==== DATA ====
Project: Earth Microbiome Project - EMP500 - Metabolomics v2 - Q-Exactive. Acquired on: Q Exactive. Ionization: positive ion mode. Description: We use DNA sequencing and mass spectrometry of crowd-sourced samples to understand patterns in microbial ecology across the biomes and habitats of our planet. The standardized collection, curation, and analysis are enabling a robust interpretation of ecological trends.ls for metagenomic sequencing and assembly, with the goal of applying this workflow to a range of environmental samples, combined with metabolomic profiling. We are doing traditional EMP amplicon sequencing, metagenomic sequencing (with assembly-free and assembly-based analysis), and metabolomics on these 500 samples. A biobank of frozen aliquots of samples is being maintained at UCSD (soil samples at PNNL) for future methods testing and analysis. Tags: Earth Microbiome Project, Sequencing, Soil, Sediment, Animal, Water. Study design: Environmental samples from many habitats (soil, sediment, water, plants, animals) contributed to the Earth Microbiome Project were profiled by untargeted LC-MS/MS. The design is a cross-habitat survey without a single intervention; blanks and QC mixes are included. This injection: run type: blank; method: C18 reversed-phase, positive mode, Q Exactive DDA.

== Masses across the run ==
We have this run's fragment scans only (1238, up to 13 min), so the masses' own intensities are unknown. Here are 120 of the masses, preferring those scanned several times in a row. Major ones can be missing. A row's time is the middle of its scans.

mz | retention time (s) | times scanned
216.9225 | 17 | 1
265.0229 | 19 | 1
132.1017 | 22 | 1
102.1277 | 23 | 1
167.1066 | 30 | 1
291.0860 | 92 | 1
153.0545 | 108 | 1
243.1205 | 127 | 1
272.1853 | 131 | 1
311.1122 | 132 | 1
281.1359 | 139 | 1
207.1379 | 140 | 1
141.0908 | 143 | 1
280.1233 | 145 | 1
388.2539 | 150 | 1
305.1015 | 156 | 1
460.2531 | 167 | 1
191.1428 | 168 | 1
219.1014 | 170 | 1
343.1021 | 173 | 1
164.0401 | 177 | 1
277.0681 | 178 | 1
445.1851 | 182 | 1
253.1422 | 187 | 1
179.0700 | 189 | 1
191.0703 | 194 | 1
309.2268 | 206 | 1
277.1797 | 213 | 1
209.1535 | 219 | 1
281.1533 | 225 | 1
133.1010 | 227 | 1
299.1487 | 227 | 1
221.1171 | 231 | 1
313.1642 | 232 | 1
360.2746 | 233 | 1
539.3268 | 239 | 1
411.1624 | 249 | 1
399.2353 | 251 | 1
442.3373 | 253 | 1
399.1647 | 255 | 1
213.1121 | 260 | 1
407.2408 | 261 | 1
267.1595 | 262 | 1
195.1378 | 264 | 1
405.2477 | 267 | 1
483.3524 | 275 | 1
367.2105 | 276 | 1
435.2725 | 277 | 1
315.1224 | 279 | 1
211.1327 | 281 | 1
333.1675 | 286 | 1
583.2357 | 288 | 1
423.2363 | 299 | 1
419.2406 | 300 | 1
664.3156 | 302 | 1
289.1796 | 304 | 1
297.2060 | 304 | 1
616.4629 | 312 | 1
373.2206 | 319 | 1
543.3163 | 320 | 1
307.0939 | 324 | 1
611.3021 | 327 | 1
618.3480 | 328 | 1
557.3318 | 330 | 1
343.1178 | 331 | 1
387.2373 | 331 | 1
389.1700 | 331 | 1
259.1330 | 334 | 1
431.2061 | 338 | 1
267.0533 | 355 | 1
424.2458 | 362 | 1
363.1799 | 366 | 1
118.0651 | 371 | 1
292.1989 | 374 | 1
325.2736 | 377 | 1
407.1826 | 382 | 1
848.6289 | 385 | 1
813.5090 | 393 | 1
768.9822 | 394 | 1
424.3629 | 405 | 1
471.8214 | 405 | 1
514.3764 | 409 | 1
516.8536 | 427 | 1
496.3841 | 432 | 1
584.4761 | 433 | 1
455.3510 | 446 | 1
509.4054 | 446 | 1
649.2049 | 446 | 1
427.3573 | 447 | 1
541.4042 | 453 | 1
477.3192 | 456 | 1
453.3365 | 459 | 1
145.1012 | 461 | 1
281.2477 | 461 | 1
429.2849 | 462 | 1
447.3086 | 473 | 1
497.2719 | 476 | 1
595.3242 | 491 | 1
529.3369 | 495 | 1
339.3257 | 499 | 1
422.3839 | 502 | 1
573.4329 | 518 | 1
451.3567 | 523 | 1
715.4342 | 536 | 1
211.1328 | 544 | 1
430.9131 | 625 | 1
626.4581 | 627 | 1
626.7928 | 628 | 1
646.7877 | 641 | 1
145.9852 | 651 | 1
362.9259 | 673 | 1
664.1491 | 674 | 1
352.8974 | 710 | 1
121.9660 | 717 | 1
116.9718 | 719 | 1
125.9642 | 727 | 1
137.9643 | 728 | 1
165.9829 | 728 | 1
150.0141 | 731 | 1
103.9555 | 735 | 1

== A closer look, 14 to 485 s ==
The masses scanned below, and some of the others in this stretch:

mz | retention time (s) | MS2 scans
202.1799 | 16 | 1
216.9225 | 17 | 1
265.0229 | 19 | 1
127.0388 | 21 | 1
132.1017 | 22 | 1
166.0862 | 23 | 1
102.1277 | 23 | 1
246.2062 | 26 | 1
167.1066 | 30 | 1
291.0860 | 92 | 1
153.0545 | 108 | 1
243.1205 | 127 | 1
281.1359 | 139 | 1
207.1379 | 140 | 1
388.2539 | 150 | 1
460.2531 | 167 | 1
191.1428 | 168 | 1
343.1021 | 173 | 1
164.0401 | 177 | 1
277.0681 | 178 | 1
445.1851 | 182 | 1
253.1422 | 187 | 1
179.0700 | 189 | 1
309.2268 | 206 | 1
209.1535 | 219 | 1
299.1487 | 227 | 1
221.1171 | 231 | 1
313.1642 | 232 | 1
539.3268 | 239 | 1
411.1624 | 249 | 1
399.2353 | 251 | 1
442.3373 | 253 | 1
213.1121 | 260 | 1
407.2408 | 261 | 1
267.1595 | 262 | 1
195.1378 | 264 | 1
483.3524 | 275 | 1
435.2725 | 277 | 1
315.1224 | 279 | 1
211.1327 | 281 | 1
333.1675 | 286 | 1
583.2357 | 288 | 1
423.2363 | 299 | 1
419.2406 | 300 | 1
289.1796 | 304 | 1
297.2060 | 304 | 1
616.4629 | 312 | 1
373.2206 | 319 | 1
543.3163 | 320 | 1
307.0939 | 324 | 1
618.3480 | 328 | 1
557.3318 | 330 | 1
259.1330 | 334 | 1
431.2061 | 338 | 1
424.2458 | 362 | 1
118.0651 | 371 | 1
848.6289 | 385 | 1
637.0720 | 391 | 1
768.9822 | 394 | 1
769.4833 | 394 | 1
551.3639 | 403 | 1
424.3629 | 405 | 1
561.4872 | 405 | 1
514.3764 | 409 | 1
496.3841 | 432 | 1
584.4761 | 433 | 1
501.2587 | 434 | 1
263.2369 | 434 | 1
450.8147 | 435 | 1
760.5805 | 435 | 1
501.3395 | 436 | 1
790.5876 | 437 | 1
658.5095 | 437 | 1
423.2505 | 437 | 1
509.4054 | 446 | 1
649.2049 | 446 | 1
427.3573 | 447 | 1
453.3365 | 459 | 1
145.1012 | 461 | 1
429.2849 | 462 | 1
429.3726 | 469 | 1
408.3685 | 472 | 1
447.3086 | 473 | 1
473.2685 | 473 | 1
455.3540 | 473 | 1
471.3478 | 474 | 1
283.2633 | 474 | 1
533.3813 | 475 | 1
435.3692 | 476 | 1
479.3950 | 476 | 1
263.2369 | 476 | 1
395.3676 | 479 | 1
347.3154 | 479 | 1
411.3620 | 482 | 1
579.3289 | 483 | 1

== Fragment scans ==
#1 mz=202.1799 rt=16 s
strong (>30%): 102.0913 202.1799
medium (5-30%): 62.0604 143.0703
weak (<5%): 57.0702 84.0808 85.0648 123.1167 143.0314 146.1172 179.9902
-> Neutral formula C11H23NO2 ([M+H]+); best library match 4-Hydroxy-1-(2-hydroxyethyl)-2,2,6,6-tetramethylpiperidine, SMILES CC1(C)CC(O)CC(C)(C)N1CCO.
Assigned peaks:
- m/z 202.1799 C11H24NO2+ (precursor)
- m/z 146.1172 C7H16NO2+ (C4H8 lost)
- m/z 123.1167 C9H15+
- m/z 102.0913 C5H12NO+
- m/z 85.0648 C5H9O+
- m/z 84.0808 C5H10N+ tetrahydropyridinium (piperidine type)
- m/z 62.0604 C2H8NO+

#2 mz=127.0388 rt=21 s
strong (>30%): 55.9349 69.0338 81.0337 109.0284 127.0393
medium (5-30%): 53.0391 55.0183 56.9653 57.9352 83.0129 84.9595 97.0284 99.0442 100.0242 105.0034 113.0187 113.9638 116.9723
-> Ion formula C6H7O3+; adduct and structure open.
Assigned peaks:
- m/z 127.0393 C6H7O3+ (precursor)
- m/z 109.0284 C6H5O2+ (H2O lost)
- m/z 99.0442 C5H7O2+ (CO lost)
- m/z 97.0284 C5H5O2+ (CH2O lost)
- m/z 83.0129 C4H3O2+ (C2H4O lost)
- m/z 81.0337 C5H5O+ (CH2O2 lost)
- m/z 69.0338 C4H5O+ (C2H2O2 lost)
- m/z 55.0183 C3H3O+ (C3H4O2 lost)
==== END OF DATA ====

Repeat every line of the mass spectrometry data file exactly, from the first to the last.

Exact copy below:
Project: Earth Microbiome Project - EMP500 - Metabolomics v2 - Q-Exactive. Acquired on: Q Exactive. Ionization: positive ion mode. Description: We use DNA sequencing and mass spectrometry of crowd-sourced samples to understand patterns in microbial ecology across the biomes and habitats of our planet. The standardized collection, curation, and analysis are enabling a robust interpretation of ecological trends.ls for metagenomic sequencing and assembly, with the goal of applying this workflow to a range of environmental samples, combined with metabolomic profiling. We are doing traditional EMP amplicon sequencing, metagenomic sequencing (with assembly-free and assembly-based analysis), and metabolomics on these 500 samples. A biobank of frozen aliquots of samples is being maintained at UCSD (soil samples at PNNL) for future methods testing and analysis. Tags: Earth Microbiome Project, Sequencing, Soil, Sediment, Animal, Water. Study design: Environmental samples from many habitats (soil, sediment, water, plants, animals) contributed to the Earth Microbiome Project were profiled by untargeted LC-MS/MS. The design is a cross-habitat survey without a single intervention; blanks and QC mixes are included. This injection: run type: blank; method: C18 reversed-phase, positive mode, Q Exactive DDA.

== Masses across the run ==
We have this run's fragment scans only (1238, up to 13 min), so the masses' own intensities are unknown. Here are 120 of the masses, preferring those scanned several times in a row. Major ones can be missing. A row's time is the middle of its scans.

mz | retention time (s) | times scanned
216.9225 | 17 | 1
265.0229 | 19 | 1
132.1017 | 22 | 1
102.1277 | 23 | 1
167.1066 | 30 | 1
291.0860 | 92 | 1
153.0545 | 108 | 1
243.1205 | 127 | 1
272.1853 | 131 | 1
311.1122 | 132 | 1
281.1359 | 139 | 1
207.1379 | 140 | 1
141.0908 | 143 | 1
280.1233 | 145 | 1
388.2539 | 150 | 1
305.1015 | 156 | 1
460.2531 | 167 | 1
191.1428 | 168 | 1
219.1014 | 170 | 1
343.1021 | 173 | 1
164.0401 | 177 | 1
277.0681 | 178 | 1
445.1851 | 182 | 1
253.1422 | 187 | 1
179.0700 | 189 | 1
191.0703 | 194 | 1
309.2268 | 206 | 1
277.1797 | 213 | 1
209.1535 | 219 | 1
281.1533 | 225 | 1
133.1010 | 227 | 1
299.1487 | 227 | 1
221.1171 | 231 | 1
313.1642 | 232 | 1
360.2746 | 233 | 1
539.3268 | 239 | 1
411.1624 | 249 | 1
399.2353 | 251 | 1
442.3373 | 253 | 1
399.1647 | 255 | 1
213.1121 | 260 | 1
407.2408 | 261 | 1
267.1595 | 262 | 1
195.1378 | 264 | 1
405.2477 | 267 | 1
483.3524 | 275 | 1
367.2105 | 276 | 1
435.2725 | 277 | 1
315.1224 | 279 | 1
211.1327 | 281 | 1
333.1675 | 286 | 1
583.2357 | 288 | 1
423.2363 | 299 | 1
419.2406 | 300 | 1
664.3156 | 302 | 1
289.1796 | 304 | 1
297.2060 | 304 | 1
616.4629 | 312 | 1
373.2206 | 319 | 1
543.3163 | 320 | 1
307.0939 | 324 | 1
611.3021 | 327 | 1
618.3480 | 328 | 1
557.3318 | 330 | 1
343.1178 | 331 | 1
387.2373 | 331 | 1
389.1700 | 331 | 1
259.1330 | 334 | 1
431.2061 | 338 | 1
267.0533 | 355 | 1
424.2458 | 362 | 1
363.1799 | 366 | 1
118.0651 | 371 | 1
292.1989 | 374 | 1
325.2736 | 377 | 1
407.1826 | 382 | 1
848.6289 | 385 | 1
813.5090 | 393 | 1
768.9822 | 394 | 1
424.3629 | 405 | 1
471.8214 | 405 | 1
514.3764 | 409 | 1
516.8536 | 427 | 1
496.3841 | 432 | 1
584.4761 | 433 | 1
455.3510 | 446 | 1
509.4054 | 446 | 1
649.2049 | 446 | 1
427.3573 | 447 | 1
541.4042 | 453 | 1
477.3192 | 456 | 1
453.3365 | 459 | 1
145.1012 | 461 | 1
281.2477 | 461 | 1
429.2849 | 462 | 1
447.3086 | 473 | 1
497.2719 | 476 | 1
595.3242 | 491 | 1
529.3369 | 495 | 1
339.3257 | 499 | 1
422.3839 | 502 | 1
573.4329 | 518 | 1
451.3567 | 523 | 1
715.4342 | 536 | 1
211.1328 | 544 | 1
430.9131 | 625 | 1
626.4581 | 627 | 1
626.7928 | 628 | 1
646.7877 | 641 | 1
145.9852 | 651 | 1
362.9259 | 673 | 1
664.1491 | 674 | 1
352.8974 | 710 | 1
121.9660 | 717 | 1
116.9718 | 719 | 1
125.9642 | 727 | 1
137.9643 | 728 | 1
165.9829 | 728 | 1
150.0141 | 731 | 1
103.9555 | 735 | 1

== A closer look, 14 to 485 s ==
The masses scanned below, and some of the others in this stretch:

mz | retention time (s) | MS2 scans
202.1799 | 16 | 1
216.9225 | 17 | 1
265.0229 | 19 | 1
127.0388 | 21 | 1
132.1017 | 22 | 1
166.0862 | 23 | 1
102.1277 | 23 | 1
246.2062 | 26 | 1
167.1066 | 30 | 1
291.0860 | 92 | 1
153.0545 | 108 | 1
243.1205 | 127 | 1
281.1359 | 139 | 1
207.1379 | 140 | 1
388.2539 | 150 | 1
460.2531 | 167 | 1
191.1428 | 168 | 1
343.1021 | 173 | 1
164.0401 | 177 | 1
277.0681 | 178 | 1
445.1851 | 182 | 1
253.1422 | 187 | 1
179.0700 | 189 | 1
309.2268 | 206 | 1
209.1535 | 219 | 1
299.1487 | 227 | 1
221.1171 | 231 | 1
313.1642 | 232 | 1
539.3268 | 239 | 1
411.1624 | 249 | 1
399.2353 | 251 | 1
442.3373 | 253 | 1
213.1121 | 260 | 1
407.2408 | 261 | 1
267.1595 | 262 | 1
195.1378 | 264 | 1
483.3524 | 275 | 1
435.2725 | 277 | 1
315.1224 | 279 | 1
211.1327 | 281 | 1
333.1675 | 286 | 1
583.2357 | 288 | 1
423.2363 | 299 | 1
419.2406 | 300 | 1
289.1796 | 304 | 1
297.2060 | 304 | 1
616.4629 | 312 | 1
373.2206 | 319 | 1
543.3163 | 320 | 1
307.0939 | 324 | 1
618.3480 | 328 | 1
557.3318 | 330 | 1
259.1330 | 334 | 1
431.2061 | 338 | 1
424.2458 | 362 | 1
118.0651 | 371 | 1
848.6289 | 385 | 1
637.0720 | 391 | 1
768.9822 | 394 | 1
769.4833 | 394 | 1
551.3639 | 403 | 1
424.3629 | 405 | 1
561.4872 | 405 | 1
514.3764 | 409 | 1
496.3841 | 432 | 1
584.4761 | 433 | 1
501.2587 | 434 | 1
263.2369 | 434 | 1
450.8147 | 435 | 1
760.5805 | 435 | 1
501.3395 | 436 | 1
790.5876 | 437 | 1
658.5095 | 437 | 1
423.2505 | 437 | 1
509.4054 | 446 | 1
649.2049 | 446 | 1
427.3573 | 447 | 1
453.3365 | 459 | 1
145.1012 | 461 | 1
429.2849 | 462 | 1
429.3726 | 469 | 1
408.3685 | 472 | 1
447.3086 | 473 | 1
473.2685 | 473 | 1
455.3540 | 473 | 1
471.3478 | 474 | 1
283.2633 | 474 | 1
533.3813 | 475 | 1
435.3692 | 476 | 1
479.3950 | 476 | 1
263.2369 | 476 | 1
395.3676 | 479 | 1
347.3154 | 479 | 1
411.3620 | 482 | 1
579.3289 | 483 | 1

== Fragment scans ==
#1 mz=202.1799 rt=16 s
strong (>30%): 102.0913 202.1799
medium (5-30%): 62.0604 143.0703
weak (<5%): 57.0702 84.0808 85.0648 123.1167 143.0314 146.1172 179.9902
-> Neutral formula C11H23NO2 ([M+H]+); best library match 4-Hydroxy-1-(2-hydroxyethyl)-2,2,6,6-tetramethylpiperidine, SMILES CC1(C)CC(O)CC(C)(C)N1CCO.
Assigned peaks:
- m/z 202.1799 C11H24NO2+ (precursor)
- m/z 146.1172 C7H16NO2+ (C4H8 lost)
- m/z 123.1167 C9H15+
- m/z 102.0913 C5H12NO+
- m/z 85.0648 C5H9O+
- m/z 84.0808 C5H10N+ tetrahydropyridinium (piperidine type)
- m/z 62.0604 C2H8NO+

#2 mz=127.0388 rt=21 s
strong (>30%): 55.9349 69.0338 81.0337 109.0284 127.0393
medium (5-30%): 53.0391 55.0183 56.9653 57.9352 83.0129 84.9595 97.0284 99.0442 100.0242 105.0034 113.0187 113.9638 116.9723
-> Ion formula C6H7O3+; adduct and structure open.
Assigned peaks:
- m/z 127.0393 C6H7O3+ (precursor)
- m/z 109.0284 C6H5O2+ (H2O lost)
- m/z 99.0442 C5H7O2+ (CO lost)
- m/z 97.0284 C5H5O2+ (CH2O lost)
- m/z 83.0129 C4H3O2+ (C2H4O lost)
- m/z 81.0337 C5H5O+ (CH2O2 lost)
- m/z 69.0338 C4H5O+ (C2H2O2 lost)
- m/z 55.0183 C3H3O+ (C3H4O2 lost)